There are two types of storylines about Apple that seem to crop up every few days: one is about some rumour of another amazing new gadget that is going to take the world by storm; the other is an expos of the terrible conditions at the factories in China that supply the firm.
Over the past two years, there has been a long string of scandals over the factories where all those slick iPhones and iPads are actually assembled. Yet, so far at least, none of that seems to matter to Apple's shareholders. The share price keeps on soaring into the stratosphere. Apple has now secured its place as the world's largest company, measured by market capitalisation. But maybe it should be more worried and perhaps so should shareholders in all the other big companies that depend on supply chains in the developing world.
Rightly or wrongly, Apple has taken a lot of flak over the past two years for the conditions at its factories in China. A series of investigative reports have highlighted the wretched working practices where the parts for Apple's gadgets are made and the final products assembled. It is invariably Dickensian stuff; low-paid workers slogging their guts out in brutal factories for savage bosses. None of it makes the company look good.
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Nor is it just Apple it simply attracts more headlines because it is the biggest company in the world. Plenty of other large firms have suffered similar exposs; those that haven't were probably just lucky. Every major business now depends on factories in the developing world churning out cheap goods. The conditions at most of them probably are not any better. Some may well be worse.
Apple has responded as best it can. It has introduced new codes of conduct, insisted on better conditions at the factories, and tightened up the vetting of its suppliers.
But much of the criticism is unfair. Tough working conditions are part of the process of industrialisation. That was true in Victorian England and it is true of China and Vietnam and Indonesia today. It is why we use the term Dickensian' to describe them. It is a part of a process whereby countries get richer.
It is hard to argue that those nations would be better off if they didn't industrialise. Harsh though the conditions may be at the factories supplying the developed world with cheap goods, all the available evidence suggests that wages are higher and terms of employment better than the alternatives in the domestic economy. These, after all, are poor countries life is tough everywhere.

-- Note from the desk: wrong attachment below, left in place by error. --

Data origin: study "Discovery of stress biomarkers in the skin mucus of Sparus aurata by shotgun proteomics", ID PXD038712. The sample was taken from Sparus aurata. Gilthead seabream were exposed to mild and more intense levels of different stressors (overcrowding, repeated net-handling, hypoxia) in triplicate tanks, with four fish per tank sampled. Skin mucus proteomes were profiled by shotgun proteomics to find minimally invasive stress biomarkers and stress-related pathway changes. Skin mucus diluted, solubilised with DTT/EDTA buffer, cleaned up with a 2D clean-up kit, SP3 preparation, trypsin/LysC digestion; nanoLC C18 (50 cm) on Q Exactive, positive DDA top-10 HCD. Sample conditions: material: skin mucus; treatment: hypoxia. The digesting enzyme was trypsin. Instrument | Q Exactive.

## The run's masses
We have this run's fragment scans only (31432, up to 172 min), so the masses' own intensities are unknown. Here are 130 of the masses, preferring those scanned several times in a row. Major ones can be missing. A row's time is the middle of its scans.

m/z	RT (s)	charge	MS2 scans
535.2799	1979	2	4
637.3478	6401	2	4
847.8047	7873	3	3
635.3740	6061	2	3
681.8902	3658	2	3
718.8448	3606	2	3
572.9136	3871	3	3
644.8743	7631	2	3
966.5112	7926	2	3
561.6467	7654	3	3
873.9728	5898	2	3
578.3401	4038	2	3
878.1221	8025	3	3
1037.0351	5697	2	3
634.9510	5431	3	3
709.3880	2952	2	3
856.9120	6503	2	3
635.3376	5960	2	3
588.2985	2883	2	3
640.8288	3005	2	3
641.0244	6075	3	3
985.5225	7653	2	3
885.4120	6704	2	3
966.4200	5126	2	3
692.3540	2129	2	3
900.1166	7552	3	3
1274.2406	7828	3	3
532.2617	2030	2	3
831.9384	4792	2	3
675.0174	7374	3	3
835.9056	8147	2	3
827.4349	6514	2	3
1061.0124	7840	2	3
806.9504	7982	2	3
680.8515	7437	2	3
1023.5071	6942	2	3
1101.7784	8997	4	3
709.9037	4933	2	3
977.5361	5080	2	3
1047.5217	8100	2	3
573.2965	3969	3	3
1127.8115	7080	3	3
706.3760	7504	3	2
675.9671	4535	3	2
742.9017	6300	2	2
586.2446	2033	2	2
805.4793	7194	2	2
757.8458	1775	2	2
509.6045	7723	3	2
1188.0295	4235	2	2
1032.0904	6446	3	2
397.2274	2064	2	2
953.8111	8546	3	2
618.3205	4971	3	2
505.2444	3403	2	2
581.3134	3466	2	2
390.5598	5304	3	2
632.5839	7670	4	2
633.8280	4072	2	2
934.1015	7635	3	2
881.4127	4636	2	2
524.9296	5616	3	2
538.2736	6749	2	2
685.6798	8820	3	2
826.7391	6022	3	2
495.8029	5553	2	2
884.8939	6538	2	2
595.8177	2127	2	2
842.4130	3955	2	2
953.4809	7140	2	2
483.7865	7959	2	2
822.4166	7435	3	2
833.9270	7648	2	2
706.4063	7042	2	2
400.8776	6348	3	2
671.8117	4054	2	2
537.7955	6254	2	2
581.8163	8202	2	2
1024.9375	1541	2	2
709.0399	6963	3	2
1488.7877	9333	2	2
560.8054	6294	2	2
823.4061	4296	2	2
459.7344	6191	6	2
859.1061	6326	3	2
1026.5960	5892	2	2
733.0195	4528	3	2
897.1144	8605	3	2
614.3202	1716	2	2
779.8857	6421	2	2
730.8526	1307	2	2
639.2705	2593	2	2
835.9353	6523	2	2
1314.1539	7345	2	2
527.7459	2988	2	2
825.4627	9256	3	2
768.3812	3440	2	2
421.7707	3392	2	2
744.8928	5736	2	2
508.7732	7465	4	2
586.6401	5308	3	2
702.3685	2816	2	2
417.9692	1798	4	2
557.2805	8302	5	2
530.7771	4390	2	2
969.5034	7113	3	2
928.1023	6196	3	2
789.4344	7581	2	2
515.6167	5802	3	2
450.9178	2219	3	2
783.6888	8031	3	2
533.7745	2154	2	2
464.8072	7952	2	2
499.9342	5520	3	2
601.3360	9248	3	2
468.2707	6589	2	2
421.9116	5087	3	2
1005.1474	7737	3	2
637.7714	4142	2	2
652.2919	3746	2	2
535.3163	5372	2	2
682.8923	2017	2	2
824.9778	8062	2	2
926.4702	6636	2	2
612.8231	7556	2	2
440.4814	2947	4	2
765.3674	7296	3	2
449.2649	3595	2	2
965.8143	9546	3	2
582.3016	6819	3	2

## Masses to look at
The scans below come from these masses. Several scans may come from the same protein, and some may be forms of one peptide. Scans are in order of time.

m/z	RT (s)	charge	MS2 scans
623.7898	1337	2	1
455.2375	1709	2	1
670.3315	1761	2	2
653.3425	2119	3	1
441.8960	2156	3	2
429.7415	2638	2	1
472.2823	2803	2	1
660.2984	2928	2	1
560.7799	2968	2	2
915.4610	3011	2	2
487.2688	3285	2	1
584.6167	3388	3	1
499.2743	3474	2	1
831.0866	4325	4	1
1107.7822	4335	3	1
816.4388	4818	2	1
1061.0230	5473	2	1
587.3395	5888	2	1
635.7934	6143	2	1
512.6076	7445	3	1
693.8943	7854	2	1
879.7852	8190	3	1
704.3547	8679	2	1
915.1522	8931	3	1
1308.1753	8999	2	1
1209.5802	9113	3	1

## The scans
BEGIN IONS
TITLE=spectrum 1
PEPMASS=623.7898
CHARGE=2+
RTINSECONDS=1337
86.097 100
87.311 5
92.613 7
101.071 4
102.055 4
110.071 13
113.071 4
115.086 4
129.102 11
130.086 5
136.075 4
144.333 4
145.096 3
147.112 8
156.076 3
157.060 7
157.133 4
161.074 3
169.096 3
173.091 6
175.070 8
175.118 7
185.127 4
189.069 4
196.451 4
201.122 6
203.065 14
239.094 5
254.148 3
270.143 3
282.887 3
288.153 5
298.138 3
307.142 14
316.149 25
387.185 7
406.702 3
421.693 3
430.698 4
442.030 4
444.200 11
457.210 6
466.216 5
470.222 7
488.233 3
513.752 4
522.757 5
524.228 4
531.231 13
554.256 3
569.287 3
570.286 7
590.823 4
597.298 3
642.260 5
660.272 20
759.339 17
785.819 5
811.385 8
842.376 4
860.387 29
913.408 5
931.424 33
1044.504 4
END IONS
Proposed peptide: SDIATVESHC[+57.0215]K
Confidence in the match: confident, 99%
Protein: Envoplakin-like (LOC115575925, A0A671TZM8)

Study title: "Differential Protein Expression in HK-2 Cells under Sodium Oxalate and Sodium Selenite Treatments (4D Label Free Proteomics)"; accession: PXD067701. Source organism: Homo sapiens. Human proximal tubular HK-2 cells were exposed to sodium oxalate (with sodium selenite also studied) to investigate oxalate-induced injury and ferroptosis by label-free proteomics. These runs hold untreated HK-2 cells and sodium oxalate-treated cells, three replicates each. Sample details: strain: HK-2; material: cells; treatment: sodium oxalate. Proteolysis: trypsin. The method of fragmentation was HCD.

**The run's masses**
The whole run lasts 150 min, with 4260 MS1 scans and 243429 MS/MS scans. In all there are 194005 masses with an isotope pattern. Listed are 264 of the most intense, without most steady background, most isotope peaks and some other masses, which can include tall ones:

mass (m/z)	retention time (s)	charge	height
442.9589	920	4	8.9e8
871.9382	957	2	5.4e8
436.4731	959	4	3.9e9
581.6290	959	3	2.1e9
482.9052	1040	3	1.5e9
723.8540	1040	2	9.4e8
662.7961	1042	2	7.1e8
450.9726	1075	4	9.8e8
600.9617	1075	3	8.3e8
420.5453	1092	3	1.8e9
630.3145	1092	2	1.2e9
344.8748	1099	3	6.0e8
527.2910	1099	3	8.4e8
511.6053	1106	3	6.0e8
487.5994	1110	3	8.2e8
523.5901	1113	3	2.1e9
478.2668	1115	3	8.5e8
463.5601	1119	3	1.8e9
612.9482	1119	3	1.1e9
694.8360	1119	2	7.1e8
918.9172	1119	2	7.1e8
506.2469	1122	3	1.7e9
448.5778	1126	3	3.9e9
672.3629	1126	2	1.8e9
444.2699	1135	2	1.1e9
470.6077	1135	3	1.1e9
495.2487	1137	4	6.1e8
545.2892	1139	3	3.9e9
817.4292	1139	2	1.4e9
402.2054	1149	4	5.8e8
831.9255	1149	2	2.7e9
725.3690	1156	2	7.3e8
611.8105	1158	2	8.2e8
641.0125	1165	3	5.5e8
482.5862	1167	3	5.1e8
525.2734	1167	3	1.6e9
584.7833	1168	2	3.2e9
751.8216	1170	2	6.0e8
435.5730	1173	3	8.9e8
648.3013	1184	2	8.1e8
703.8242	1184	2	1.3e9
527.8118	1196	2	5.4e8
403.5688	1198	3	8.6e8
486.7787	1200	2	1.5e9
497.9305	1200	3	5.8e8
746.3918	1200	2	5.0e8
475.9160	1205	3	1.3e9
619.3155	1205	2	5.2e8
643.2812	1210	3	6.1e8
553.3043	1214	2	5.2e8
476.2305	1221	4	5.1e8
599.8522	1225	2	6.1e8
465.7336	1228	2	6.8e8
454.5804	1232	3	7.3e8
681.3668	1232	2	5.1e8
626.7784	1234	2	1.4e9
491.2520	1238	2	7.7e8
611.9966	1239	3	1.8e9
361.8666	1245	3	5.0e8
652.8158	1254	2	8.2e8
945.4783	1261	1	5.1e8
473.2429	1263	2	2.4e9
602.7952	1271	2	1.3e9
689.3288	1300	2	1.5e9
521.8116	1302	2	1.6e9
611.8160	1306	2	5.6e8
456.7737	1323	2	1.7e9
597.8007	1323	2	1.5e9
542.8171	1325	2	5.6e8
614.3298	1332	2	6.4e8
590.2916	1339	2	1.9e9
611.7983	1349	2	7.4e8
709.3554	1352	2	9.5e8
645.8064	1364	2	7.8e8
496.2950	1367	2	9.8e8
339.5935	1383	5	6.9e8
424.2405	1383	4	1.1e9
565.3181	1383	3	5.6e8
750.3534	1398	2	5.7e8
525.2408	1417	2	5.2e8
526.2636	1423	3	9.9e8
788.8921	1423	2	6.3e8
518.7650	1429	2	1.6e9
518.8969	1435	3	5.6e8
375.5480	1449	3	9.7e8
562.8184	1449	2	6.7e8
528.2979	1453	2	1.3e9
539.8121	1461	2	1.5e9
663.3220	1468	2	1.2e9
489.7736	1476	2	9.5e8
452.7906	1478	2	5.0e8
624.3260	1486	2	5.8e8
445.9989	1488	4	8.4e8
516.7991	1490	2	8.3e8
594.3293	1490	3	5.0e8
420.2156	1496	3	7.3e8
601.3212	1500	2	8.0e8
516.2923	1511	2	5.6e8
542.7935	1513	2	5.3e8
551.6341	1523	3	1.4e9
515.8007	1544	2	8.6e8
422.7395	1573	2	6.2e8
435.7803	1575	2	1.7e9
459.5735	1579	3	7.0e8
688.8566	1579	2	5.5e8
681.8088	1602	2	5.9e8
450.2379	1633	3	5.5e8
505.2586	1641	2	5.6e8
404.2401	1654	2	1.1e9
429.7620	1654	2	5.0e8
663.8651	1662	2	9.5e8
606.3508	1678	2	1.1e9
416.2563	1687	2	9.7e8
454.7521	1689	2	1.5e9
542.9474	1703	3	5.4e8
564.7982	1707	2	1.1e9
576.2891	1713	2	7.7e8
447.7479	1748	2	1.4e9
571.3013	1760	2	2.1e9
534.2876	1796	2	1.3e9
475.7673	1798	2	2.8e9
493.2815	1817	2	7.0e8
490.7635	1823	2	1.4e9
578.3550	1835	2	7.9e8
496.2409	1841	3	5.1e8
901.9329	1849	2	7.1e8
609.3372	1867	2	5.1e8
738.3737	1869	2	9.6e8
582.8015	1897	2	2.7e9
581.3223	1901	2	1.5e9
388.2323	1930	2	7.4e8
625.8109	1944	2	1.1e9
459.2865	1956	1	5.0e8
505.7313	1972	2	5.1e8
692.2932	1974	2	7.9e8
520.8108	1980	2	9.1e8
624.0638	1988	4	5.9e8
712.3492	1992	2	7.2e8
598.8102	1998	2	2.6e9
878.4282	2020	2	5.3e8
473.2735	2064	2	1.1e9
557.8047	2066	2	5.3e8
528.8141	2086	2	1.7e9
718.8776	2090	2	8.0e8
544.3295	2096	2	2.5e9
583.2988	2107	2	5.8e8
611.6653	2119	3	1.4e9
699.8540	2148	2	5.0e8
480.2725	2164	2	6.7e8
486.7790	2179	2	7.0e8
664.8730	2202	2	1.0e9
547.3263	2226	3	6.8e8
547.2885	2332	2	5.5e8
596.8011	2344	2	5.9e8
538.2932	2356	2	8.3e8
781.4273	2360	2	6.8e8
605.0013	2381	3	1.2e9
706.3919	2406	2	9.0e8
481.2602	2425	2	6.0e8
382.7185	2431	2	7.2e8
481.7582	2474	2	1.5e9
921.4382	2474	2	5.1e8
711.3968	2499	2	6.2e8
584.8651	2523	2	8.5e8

And here's the rub it isn't really possible for Apple or other companies to up sticks and go elsewhere. The network of factories and suppliers, and the trained labour forces for volume electronics-manufacturing don't exist in Europe and America anymore.
But just because the allegations of exploitation often don't make a lot of sense, it doesn't mean they don't matter at all and can simply be ignored. Many of the companies that use vast supply chains of developing-world labour depend critically on their brand image.
Apple can only make margins of 50% because it is perceived as being cool. If its customers didn't view it as such, it would just be another mass manufacturer of phones and computers, lucky to make a 5% margin in a good year. The same is true of many fashion, sports and electronics brands. A fashion house can make mark-ups of 300% or 400% because its products are considered to be desirable. Lose that image and you lose the edge over lower-priced competition.
If horrific labour stories keep coming, it is going to be hard to maintain Apple's image. After all, what's cool about a £400 iPad when you keep reading that it only costs £10 to assemble and is put together by people earning $2 for putting in 14 hours on a production line? And how may people really want to be seen with a £500 handbag when there are constant allegations about how they are made in sweatshops where the workers don't earn that amount in a whole year?
If companies lose their brand image, then they have to compete on price instead. But that is a far harder part of the market to thrive in. And it usually means your profits get devastated as well. You don't exactly need to be a financial wizard to work out that the journey from a 50% profit margin to a 10% margin is not a comfortable one.
Of course, companies could move their supply chains from the developing to the rich' world. The infrastructure may not exist at the moment, but a company such as Apple, with billions sitting in the bank that it hardly knows how to spend, could build factories in California or Madrid. The wages would be far higher but the conditions far better and it wouldn't face sweatshop allegations anymore. The trouble is, that will hit margins as well. Costs would be higher, and profits correspondingly lower. Maybe it would be better in the medium term but not in the short term.
So, in effect, it is a lose-lose situation. Lose your brand or lose your margins. When a company is faced with that choice, its shareholders should watch out.
Matthew Lynn is a columnist for Bloomberg, and writes weekly commentary syndicated in papers such as the Daily Telegraph, Die Welt, the Sydney Morning Herald, the South China Morning Post and the Miami Herald. He is also an associate editor of Spectator Business, and a regular contributor to The Spectator. Before that, he worked for the business section of the Sunday Times for ten years.
He has written books on finance and financial topics, including Bust: Greece, The Euro and The Sovereign Debt Crisis and The Long Depression: The Slump of 2008 to 2031. Matthew is also the author of the Death Force series of military thrillers and the founder of Lume Books, an independent publisher.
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